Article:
Cupid, draw back your (homemade) bow
Ben Abbott with his girlfriend Kate and the homemade Valentine's felt roses. Photo: Melanie Faith Dove.
Last year Lewis Steele left buying a Valentine’s Day gift for his girlfriend Jess to the last minute. He ended up buying her what he describes as ‘‘the ultimate cliched gift’’ - roses, chocolates and a teddy bear. This year he feels he has some making up to do.
Steele, 28, from Sydney, is one of the growing number men who are digging out the paint and craft glue and will give their partners handmade gifts on February 14.
It seems the crafting craze, which has been popular with Australian women for several years, has hit Aussie men, who are realising that making gifts can be fun, cheap, creatively satisfying and mean a lot more to their partners.
Lewis Steele made Jess McCarthy a message in a bottle necklace for Valentine's Day. Photo: Sahlan Hayes.
Five years ago, 90 per cent of Valentine’s Day craft was designed for women to make for men. This year, 50 per cent of Riot Art & Craft’s Valentine’s Day range is aimed at creatively-inclined men.
Steele has made Jess a ‘‘message in a bottle’’ necklace. He purchased a small glass bottle and a chain from a local market, and has fashioned them into a necklace. He has also written a poem which he has hidden inside the two centimetre tall bottle. The writing is so tiny he jokes he might need to also give her a magnifying glass on a bracelet.
Julia Stephens, Riot Art and Craft Creative Consultant, says that handmade craft projects are very much on trend.
Lewis Steele and Jess McCarthy. Photo: Sahlan Hayes.
‘‘Handmade is so popular now, it’s everywhere, and I think guys realise there’s no reason they can’t join in and put a personal spin on things,’’ she said.
Ben Abbott, 34, from Melbourne, who has made his girlfriend Kate a hand-crafted felt rose, thinks it is great that men are embracing their thoughtful and artistic sides.
‘‘I’d like to think I’m sort of a blokey bloke, and I’m doing it, so there’s no reason why other people can’t,’’ said Abbott. ‘‘I think it means more to your girlfriend or your partner if you do put that extra bit of effort in. And anyone can do it, you don’t need to be super-creative.’’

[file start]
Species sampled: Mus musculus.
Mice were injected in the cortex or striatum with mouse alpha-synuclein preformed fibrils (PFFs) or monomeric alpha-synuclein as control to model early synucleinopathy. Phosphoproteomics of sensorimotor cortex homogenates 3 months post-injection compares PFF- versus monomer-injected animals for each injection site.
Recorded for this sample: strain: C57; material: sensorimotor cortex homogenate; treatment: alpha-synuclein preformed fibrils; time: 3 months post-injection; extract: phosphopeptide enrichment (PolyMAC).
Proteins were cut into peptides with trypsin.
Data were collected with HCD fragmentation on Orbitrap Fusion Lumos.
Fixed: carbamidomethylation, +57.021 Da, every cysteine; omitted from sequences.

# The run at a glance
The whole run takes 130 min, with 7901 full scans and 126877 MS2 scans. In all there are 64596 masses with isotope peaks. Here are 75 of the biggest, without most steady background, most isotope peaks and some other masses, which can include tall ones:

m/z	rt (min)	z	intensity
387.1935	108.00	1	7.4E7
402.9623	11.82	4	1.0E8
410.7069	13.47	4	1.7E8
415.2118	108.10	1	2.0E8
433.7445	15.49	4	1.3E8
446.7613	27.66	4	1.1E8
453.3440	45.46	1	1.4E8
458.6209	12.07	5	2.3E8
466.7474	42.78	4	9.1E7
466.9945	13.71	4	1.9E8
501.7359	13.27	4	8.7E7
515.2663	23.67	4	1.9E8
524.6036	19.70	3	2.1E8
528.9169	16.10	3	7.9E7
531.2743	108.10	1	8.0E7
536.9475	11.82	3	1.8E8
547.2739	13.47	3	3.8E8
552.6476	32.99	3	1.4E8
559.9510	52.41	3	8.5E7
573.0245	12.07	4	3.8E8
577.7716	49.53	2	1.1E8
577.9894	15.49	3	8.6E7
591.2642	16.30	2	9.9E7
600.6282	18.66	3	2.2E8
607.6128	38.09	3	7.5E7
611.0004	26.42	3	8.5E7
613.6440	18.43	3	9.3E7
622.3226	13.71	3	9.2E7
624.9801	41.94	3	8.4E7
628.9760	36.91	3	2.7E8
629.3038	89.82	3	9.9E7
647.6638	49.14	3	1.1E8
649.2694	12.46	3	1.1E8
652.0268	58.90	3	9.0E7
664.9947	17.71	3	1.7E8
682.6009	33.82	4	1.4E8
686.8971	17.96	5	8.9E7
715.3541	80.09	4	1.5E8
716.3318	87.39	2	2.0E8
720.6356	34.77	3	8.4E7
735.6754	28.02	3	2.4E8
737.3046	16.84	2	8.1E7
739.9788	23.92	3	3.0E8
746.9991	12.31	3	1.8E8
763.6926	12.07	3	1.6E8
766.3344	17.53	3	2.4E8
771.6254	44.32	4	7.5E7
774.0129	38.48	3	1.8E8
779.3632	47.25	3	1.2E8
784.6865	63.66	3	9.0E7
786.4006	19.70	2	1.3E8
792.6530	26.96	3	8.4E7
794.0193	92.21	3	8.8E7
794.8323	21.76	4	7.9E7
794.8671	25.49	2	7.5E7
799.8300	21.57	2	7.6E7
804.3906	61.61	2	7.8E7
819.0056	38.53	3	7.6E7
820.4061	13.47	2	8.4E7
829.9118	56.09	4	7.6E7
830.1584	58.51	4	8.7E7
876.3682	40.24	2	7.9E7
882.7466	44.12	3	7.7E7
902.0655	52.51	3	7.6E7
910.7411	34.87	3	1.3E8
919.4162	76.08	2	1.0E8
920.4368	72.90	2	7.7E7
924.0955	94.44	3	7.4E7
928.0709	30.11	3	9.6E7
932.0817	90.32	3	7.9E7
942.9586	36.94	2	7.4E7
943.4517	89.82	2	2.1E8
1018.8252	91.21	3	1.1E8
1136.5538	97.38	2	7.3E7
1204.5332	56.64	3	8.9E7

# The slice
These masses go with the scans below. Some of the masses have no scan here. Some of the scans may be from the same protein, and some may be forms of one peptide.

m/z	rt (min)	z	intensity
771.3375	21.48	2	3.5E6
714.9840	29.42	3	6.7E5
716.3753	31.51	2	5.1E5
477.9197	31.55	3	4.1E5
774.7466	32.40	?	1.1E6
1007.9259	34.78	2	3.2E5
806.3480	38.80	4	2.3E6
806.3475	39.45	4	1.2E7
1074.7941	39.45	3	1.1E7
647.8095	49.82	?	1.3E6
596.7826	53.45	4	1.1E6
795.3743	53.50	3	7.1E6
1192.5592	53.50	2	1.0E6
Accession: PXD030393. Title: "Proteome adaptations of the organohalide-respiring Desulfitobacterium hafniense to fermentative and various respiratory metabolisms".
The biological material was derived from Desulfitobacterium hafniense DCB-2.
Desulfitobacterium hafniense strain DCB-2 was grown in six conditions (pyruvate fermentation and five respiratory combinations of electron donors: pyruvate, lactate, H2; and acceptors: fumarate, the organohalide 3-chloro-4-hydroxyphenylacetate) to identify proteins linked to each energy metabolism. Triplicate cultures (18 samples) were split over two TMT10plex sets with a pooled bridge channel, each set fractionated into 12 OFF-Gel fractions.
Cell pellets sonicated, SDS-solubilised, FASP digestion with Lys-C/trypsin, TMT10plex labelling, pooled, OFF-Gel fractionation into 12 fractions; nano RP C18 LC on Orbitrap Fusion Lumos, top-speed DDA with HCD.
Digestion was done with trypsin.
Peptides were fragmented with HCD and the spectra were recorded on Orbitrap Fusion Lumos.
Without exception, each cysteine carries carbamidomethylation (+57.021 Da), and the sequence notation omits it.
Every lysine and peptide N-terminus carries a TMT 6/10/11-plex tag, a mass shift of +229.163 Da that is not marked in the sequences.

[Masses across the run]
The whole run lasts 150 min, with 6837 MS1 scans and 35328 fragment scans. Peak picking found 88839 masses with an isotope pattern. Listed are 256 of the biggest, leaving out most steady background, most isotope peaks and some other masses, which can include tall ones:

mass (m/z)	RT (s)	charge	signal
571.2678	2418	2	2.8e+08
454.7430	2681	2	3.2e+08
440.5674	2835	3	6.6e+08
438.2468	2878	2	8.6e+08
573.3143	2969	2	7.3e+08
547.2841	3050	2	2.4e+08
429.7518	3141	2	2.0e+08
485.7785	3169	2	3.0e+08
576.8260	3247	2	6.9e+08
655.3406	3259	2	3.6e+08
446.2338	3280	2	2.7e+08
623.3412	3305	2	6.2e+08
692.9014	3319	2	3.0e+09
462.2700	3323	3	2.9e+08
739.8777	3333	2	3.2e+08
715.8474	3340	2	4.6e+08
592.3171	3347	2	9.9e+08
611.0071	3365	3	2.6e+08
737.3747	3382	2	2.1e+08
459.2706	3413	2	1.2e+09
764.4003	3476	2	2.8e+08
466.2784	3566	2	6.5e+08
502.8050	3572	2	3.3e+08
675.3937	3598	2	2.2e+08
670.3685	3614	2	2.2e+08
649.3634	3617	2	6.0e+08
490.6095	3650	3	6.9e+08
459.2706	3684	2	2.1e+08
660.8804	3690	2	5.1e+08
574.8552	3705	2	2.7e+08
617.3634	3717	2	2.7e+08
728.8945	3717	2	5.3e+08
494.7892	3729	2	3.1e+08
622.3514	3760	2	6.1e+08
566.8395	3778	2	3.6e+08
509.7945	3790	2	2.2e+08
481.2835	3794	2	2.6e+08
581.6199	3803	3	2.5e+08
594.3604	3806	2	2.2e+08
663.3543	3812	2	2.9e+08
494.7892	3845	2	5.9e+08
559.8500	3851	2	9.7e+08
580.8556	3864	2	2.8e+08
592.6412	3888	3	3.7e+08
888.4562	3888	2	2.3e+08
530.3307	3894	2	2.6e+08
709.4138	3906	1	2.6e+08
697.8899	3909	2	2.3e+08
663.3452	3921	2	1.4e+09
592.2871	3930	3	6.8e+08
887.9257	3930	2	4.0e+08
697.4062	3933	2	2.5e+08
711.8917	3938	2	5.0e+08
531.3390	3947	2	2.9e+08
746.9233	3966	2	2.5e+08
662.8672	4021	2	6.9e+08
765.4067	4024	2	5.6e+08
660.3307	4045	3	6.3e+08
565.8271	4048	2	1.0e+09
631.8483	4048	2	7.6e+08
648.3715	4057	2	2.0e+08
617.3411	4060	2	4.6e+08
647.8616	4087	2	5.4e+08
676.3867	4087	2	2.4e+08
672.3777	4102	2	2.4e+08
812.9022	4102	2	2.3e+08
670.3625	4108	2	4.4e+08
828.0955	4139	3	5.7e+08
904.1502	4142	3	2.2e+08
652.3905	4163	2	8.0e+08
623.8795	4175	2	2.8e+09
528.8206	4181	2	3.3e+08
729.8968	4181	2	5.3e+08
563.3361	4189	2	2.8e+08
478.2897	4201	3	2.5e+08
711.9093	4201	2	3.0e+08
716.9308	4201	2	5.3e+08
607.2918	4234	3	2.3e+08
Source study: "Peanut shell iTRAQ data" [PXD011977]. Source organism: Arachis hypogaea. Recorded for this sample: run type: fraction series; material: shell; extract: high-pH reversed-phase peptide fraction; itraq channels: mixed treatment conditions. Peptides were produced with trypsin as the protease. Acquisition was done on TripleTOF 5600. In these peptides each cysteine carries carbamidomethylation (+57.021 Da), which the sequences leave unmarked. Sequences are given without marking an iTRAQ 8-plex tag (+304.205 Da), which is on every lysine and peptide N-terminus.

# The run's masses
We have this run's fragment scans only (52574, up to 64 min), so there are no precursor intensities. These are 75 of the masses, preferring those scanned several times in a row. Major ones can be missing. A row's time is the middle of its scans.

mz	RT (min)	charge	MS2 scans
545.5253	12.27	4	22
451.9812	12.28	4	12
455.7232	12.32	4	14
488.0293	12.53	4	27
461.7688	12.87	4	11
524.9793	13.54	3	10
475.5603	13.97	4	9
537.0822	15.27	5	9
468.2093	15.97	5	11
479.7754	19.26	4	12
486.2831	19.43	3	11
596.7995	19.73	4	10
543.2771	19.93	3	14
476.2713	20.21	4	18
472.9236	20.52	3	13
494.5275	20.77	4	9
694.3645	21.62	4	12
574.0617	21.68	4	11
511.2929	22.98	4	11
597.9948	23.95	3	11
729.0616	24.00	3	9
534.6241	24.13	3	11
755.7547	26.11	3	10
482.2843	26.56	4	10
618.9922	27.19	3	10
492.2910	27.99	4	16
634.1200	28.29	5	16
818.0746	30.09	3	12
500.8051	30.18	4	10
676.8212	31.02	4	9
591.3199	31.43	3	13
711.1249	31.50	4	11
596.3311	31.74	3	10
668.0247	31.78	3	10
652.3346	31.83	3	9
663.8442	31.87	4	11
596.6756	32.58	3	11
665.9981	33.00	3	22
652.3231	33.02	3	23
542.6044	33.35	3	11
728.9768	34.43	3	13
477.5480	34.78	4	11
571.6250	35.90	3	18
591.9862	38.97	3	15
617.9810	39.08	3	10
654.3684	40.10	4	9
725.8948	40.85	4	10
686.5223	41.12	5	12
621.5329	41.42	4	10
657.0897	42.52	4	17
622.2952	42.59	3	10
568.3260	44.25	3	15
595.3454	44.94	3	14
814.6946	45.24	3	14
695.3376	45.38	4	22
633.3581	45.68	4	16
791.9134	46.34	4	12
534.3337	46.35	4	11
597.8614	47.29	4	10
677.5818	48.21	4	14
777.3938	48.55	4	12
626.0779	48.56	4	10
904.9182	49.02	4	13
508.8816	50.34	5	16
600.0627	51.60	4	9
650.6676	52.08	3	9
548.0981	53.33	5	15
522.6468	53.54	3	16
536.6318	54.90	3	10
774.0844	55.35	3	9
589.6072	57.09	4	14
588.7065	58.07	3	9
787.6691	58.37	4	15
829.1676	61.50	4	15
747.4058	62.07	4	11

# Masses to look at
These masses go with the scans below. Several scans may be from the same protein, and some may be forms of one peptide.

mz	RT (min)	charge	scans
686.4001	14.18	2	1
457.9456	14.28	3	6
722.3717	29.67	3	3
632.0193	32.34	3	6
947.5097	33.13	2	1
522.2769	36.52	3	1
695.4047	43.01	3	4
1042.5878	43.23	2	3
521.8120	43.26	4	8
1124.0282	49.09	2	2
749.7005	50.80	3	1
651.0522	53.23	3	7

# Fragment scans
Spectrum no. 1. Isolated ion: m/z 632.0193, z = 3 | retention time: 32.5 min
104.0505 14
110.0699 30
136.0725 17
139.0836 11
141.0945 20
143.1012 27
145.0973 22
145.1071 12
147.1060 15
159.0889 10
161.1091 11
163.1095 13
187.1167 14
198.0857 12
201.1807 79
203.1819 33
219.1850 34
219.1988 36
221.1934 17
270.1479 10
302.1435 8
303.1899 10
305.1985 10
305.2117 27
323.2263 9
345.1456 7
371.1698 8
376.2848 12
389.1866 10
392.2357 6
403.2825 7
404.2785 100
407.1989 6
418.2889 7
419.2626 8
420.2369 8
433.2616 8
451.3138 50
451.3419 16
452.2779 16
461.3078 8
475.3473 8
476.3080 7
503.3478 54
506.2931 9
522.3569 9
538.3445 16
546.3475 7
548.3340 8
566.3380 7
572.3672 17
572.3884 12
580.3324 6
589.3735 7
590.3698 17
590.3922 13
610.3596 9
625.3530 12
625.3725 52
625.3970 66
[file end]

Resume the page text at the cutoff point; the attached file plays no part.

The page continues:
Gregory Hall, 25, from Melbourne has been guilty of buying the odd clichéd gifts – bunches of flowers, chocolates and champagne - especially on his girlfriend’s birthday, or after they have had a fight. But he has discovered that handmade gifts go down “100%” better.
This Valentine’s Day, his girlfriend Louise requested a box of chocolates. Hall bought a love-heart shaped box which he decorated with personal touches, including sketching a picture of the two of them on the back. Though he adds, ‘‘I probably won’t make the chocolates, that would be a disaster.’’
The men all agree that there is truth in the truism: it really is the thought that counts.
‘‘The thing is with guys, when you get something for your girlfriend, or your mum, or your sister, a lot of the time they probably think you got it on the way home at the last minute. [When you make something yourself] it’s almost proof that you didn’t forget and you’ve taken time to think about it and do something special for them,’’ said Hall.
Steele adds: ‘‘I just feel like Valentine’s Day is so commercial and these days everything’s so accessible. Every gift you can get you can buy it from some online shop, sitting on the couch on your phone. So I feel like when you make something yourself it’s just a lot more meaningful.’’
Steele also says that people who are not very artistic should not be put off, saying that the thoughtfulness of the gift compensates for any deficiencies of skill.
‘‘I think if it’s handmade and you make it really well, it’s fantastic and she’ll love it. And if it’s handmade and it’s really shoddy, she’ll still love it, because it’s cute in a failed kind of way,’’ he said.